Five Ways to Cut Household Spending Without Putting Out a Cent

At a time when many of us are counting our pennies, one place you can find plenty of money-saving opportunities is at home. Cut your household spending without putting out a cent by taking advantage of these five free budget-busting tips.

Clean Out Your Pantry, Freezer and Fridge. If your pantry is stuffed with canned goods, pastas, soups, mixes, cereals, and other food items that you haven’t gotten around to using, now is the time to clean it out. Ditto for your freezer and fridge. With a little thought, many of these items can be used to prepare nutritious meals for your family or to stretch dishes already on your menu. Grab some cookbooks to find recipes based inspired by what you have on the shelf, read the backs of boxes and cans for dishes that feature ingredients already on hand, or get creative and develop your own casseroles, pasta entrees, sauces or soups using items that have been gathering dust in your kitchen.

Become the Family Hair Stylist. You probably have at least one good pair of scissors in the house. If you have young children, you can save a bundle by cutting their hair yourself. But don’t stop there, while your husband may not want to give up professional haircuts entirely, trimming his mane before it gets too shaggy can extend the time between cuts and shave the amount he spends at the local barber. If you want to go all the way, you and your best girlfriend can even trim each other’s hair (just like you did in high school).

Use Dry Sheets Twice. Take advantage of the many surprising uses for used dryer sheets. One of the best is for dusting furniture. Used drying sheets are like dust magnets, and they smell nice. They also come in handy for many other cleaning chores. For example, put a used dryer sheet in a pan with stuck-on food, add water and let soak (for an hour or more) and you will find it is much easier to clean. Try this for paint brushes as well. Also, keep a few used dryer sheets in the bathroom for scrubbing the shower or bathroom sink.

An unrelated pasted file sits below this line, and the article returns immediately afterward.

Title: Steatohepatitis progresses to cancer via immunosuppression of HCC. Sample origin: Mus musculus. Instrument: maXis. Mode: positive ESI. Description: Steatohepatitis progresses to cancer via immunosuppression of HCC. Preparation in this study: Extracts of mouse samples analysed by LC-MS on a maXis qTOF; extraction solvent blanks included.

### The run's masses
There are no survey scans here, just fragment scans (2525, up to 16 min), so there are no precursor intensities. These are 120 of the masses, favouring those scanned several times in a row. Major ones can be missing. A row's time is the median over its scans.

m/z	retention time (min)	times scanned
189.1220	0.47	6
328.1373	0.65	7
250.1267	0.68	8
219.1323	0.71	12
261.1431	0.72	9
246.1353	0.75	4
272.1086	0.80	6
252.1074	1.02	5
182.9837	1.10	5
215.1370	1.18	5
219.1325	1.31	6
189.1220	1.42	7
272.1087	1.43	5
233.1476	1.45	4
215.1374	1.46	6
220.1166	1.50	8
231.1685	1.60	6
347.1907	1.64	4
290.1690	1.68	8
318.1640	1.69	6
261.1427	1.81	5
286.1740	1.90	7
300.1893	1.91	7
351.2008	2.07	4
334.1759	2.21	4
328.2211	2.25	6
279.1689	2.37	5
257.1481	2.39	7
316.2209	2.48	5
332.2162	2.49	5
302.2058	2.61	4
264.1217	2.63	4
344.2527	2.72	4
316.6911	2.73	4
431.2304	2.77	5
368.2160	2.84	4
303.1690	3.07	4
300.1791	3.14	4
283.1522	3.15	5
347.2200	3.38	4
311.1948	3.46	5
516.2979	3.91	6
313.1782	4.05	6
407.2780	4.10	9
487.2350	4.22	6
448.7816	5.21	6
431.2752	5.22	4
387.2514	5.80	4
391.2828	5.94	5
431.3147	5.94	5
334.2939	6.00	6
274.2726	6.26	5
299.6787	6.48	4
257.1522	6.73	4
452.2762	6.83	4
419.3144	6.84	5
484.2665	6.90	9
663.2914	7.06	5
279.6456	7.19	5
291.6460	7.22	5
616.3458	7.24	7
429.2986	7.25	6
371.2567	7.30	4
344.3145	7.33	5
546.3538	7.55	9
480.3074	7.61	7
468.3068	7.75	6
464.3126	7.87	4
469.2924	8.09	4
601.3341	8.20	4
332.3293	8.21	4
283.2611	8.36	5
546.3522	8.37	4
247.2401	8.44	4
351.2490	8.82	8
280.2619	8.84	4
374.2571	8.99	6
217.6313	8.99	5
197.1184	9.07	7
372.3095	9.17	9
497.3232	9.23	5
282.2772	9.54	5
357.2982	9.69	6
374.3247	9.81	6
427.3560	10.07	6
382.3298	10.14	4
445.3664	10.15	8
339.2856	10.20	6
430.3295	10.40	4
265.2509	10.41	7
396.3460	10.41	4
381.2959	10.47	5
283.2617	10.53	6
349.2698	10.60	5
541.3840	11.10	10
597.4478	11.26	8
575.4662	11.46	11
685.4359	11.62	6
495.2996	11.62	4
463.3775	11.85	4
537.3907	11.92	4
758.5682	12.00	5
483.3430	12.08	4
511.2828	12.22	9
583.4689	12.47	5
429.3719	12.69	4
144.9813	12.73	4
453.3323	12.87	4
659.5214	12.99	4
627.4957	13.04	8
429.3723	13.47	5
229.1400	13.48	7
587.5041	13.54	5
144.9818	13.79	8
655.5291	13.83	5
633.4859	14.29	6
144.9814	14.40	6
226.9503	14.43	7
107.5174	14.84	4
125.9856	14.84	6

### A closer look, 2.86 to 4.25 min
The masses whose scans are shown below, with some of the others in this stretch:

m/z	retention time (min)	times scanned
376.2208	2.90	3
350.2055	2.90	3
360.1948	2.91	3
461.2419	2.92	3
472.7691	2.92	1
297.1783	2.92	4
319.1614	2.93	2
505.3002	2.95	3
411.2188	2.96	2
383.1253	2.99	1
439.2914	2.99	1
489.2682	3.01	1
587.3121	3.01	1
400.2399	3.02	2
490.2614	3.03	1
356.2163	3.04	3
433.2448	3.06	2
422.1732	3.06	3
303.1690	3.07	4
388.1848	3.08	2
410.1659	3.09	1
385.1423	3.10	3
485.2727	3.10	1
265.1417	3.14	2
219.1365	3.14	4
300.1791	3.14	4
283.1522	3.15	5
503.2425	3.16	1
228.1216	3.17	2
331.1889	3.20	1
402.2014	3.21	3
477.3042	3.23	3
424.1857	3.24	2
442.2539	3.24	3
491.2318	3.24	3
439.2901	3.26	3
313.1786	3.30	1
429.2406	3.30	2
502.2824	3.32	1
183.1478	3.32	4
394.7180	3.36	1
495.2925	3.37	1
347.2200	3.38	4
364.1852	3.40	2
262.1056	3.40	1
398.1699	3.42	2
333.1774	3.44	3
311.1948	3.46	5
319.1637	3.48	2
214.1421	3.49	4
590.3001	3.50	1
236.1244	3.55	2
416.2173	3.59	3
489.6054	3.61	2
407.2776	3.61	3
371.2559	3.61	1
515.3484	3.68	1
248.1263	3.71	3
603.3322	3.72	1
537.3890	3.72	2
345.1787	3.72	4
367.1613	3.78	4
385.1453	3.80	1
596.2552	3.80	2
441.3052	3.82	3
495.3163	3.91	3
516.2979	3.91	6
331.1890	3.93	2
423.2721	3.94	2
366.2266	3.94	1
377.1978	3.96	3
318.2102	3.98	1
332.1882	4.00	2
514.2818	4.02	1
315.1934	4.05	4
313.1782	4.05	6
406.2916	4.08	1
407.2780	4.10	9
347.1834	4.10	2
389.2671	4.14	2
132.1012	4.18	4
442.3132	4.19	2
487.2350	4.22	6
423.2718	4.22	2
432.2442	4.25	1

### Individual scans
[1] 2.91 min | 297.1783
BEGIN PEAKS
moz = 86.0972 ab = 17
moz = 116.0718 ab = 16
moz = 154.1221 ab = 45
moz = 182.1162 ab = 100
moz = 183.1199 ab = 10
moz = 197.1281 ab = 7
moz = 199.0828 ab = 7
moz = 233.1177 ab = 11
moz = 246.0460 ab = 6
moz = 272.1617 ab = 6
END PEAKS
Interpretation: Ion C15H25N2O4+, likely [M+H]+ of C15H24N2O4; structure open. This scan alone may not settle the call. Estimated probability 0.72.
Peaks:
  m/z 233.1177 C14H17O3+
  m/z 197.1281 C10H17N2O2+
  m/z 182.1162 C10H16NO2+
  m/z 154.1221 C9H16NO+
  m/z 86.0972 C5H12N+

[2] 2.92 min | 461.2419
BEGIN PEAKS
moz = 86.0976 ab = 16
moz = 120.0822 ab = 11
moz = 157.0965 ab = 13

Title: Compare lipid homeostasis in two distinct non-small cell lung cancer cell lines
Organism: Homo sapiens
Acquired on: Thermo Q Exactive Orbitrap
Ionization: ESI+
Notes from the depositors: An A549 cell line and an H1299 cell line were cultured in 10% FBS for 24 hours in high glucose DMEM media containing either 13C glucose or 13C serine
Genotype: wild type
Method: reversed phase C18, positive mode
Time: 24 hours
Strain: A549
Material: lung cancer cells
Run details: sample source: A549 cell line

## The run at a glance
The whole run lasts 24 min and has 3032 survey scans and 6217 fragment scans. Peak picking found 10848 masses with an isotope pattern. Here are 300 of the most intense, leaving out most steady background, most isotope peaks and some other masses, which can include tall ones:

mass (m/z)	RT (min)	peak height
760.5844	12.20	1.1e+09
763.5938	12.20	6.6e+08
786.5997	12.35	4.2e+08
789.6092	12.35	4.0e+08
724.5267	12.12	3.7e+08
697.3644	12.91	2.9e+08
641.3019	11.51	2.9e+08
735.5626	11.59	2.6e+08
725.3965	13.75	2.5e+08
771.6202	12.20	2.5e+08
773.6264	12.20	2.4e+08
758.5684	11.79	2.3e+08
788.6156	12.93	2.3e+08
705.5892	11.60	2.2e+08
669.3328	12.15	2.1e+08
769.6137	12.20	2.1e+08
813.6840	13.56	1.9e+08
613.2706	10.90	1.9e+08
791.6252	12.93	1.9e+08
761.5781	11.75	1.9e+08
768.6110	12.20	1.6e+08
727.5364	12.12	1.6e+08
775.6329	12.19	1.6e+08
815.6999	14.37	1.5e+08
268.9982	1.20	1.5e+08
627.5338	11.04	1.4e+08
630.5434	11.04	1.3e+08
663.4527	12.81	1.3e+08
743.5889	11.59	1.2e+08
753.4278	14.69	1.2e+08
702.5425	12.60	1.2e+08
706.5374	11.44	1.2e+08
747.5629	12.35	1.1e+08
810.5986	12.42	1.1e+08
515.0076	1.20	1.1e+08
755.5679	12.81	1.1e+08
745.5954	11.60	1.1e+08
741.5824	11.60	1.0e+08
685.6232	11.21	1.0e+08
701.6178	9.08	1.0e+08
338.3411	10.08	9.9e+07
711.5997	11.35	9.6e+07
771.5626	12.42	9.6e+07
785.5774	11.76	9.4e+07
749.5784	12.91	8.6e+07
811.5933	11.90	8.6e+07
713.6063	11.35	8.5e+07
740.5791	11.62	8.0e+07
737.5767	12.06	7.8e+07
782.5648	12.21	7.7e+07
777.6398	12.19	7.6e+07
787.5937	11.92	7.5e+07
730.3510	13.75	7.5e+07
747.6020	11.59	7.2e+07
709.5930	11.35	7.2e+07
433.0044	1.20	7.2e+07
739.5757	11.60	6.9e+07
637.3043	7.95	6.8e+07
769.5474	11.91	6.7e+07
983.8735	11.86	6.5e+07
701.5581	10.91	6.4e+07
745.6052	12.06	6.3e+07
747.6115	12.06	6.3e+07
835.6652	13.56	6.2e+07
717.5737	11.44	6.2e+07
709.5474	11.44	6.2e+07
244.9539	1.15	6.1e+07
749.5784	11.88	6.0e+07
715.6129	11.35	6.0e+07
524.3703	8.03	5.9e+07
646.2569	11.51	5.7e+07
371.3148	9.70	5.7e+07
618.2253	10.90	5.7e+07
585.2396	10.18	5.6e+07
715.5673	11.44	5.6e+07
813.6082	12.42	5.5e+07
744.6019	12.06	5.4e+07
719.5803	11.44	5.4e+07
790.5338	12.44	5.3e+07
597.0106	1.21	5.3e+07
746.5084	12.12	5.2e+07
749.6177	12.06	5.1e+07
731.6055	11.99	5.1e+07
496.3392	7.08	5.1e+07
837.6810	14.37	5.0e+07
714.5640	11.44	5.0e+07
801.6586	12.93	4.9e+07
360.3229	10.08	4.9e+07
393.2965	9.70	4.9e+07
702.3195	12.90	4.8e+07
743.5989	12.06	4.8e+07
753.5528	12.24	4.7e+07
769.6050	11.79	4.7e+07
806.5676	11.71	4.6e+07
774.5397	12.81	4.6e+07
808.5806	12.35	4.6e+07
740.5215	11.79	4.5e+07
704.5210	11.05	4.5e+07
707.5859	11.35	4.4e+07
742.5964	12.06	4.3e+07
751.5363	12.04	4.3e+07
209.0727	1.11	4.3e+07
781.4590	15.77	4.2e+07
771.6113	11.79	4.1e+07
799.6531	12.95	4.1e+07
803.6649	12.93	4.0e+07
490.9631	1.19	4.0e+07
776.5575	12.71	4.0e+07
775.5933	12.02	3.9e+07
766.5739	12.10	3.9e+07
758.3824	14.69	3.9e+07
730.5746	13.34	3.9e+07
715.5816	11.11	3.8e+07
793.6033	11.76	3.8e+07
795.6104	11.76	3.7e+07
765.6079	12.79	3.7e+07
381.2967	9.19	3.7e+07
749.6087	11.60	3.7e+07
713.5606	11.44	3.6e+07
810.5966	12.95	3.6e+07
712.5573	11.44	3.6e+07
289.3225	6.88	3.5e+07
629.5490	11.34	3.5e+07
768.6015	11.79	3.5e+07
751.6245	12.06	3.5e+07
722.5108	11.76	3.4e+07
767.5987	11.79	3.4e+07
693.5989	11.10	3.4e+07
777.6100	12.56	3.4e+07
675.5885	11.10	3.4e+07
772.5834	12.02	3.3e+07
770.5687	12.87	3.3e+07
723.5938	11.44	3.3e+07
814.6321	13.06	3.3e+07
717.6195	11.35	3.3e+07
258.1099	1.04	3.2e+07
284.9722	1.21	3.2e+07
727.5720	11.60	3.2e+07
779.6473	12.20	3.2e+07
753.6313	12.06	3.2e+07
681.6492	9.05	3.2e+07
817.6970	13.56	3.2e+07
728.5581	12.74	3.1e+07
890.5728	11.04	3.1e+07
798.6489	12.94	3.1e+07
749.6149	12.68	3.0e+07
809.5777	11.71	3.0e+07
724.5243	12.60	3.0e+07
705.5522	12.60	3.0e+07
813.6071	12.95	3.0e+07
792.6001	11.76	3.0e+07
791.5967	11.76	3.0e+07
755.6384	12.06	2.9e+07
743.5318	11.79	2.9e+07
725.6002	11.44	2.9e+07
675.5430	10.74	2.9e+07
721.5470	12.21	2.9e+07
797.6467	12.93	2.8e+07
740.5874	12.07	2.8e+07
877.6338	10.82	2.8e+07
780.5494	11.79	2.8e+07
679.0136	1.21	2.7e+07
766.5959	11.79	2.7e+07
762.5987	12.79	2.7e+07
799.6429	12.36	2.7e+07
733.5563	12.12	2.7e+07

Find Hidden Savings in the Kitchen. There are all sorts of ways to save money in the kitchen, starting with how you cook. Putting lids on pots and pans to conserve heat and speed up cooking, being sure to match the burner to the size of the pan, not heating more water than you need for coffee or tea, cooking meals in one pot whenever possible, using as little water and fat as necessary when you cook, reheating leftovers in the microwave rather than on the stove, and using a pressure cooker all will save energy (and, in some cases, water, as well) and, therefore, money. Individually these energy-efficient cooking techniques won’t slash your budget, but together they can add up to real savings.

Recycle in the Garden. Before you spend your hard-earned money at the garden store this spring, be sure that you have taken advantage of the many recycling opportunities in your own backyard. Begin by starting a compost pile, and you’ll have all the nutrient rich soil to satisfy your gardening needs. Harvest seeds and take cuttings to start new plants and to use for trading with other local gardeners. Use items you already have around the house to start seeds (egg cartons and yogurt cups work well for this), as containers for your patio plants, and to catch rain water, which you can use to water your plants. You also can recycle old garden hoses for drip irrigation (one of the most water-efficient ways to keep thirsty trees and shrubs hydrated), by punching holes in them.


Barbara Whiting,, Money Saving Tips: Reuse Dryer Sheer

Chrisjob,, 25 Alternative Uses for Fabrid Softener Dryer Sheets

Marisa Mcclellan,, 26 ways to save energy in the kitchen

Annie B. Bond,, Save Energy in the Kitchen: 10 Cooking Tips/Care2 Health & Green Living

Kristina Seleshanko,, Gardening Recycling Ideas/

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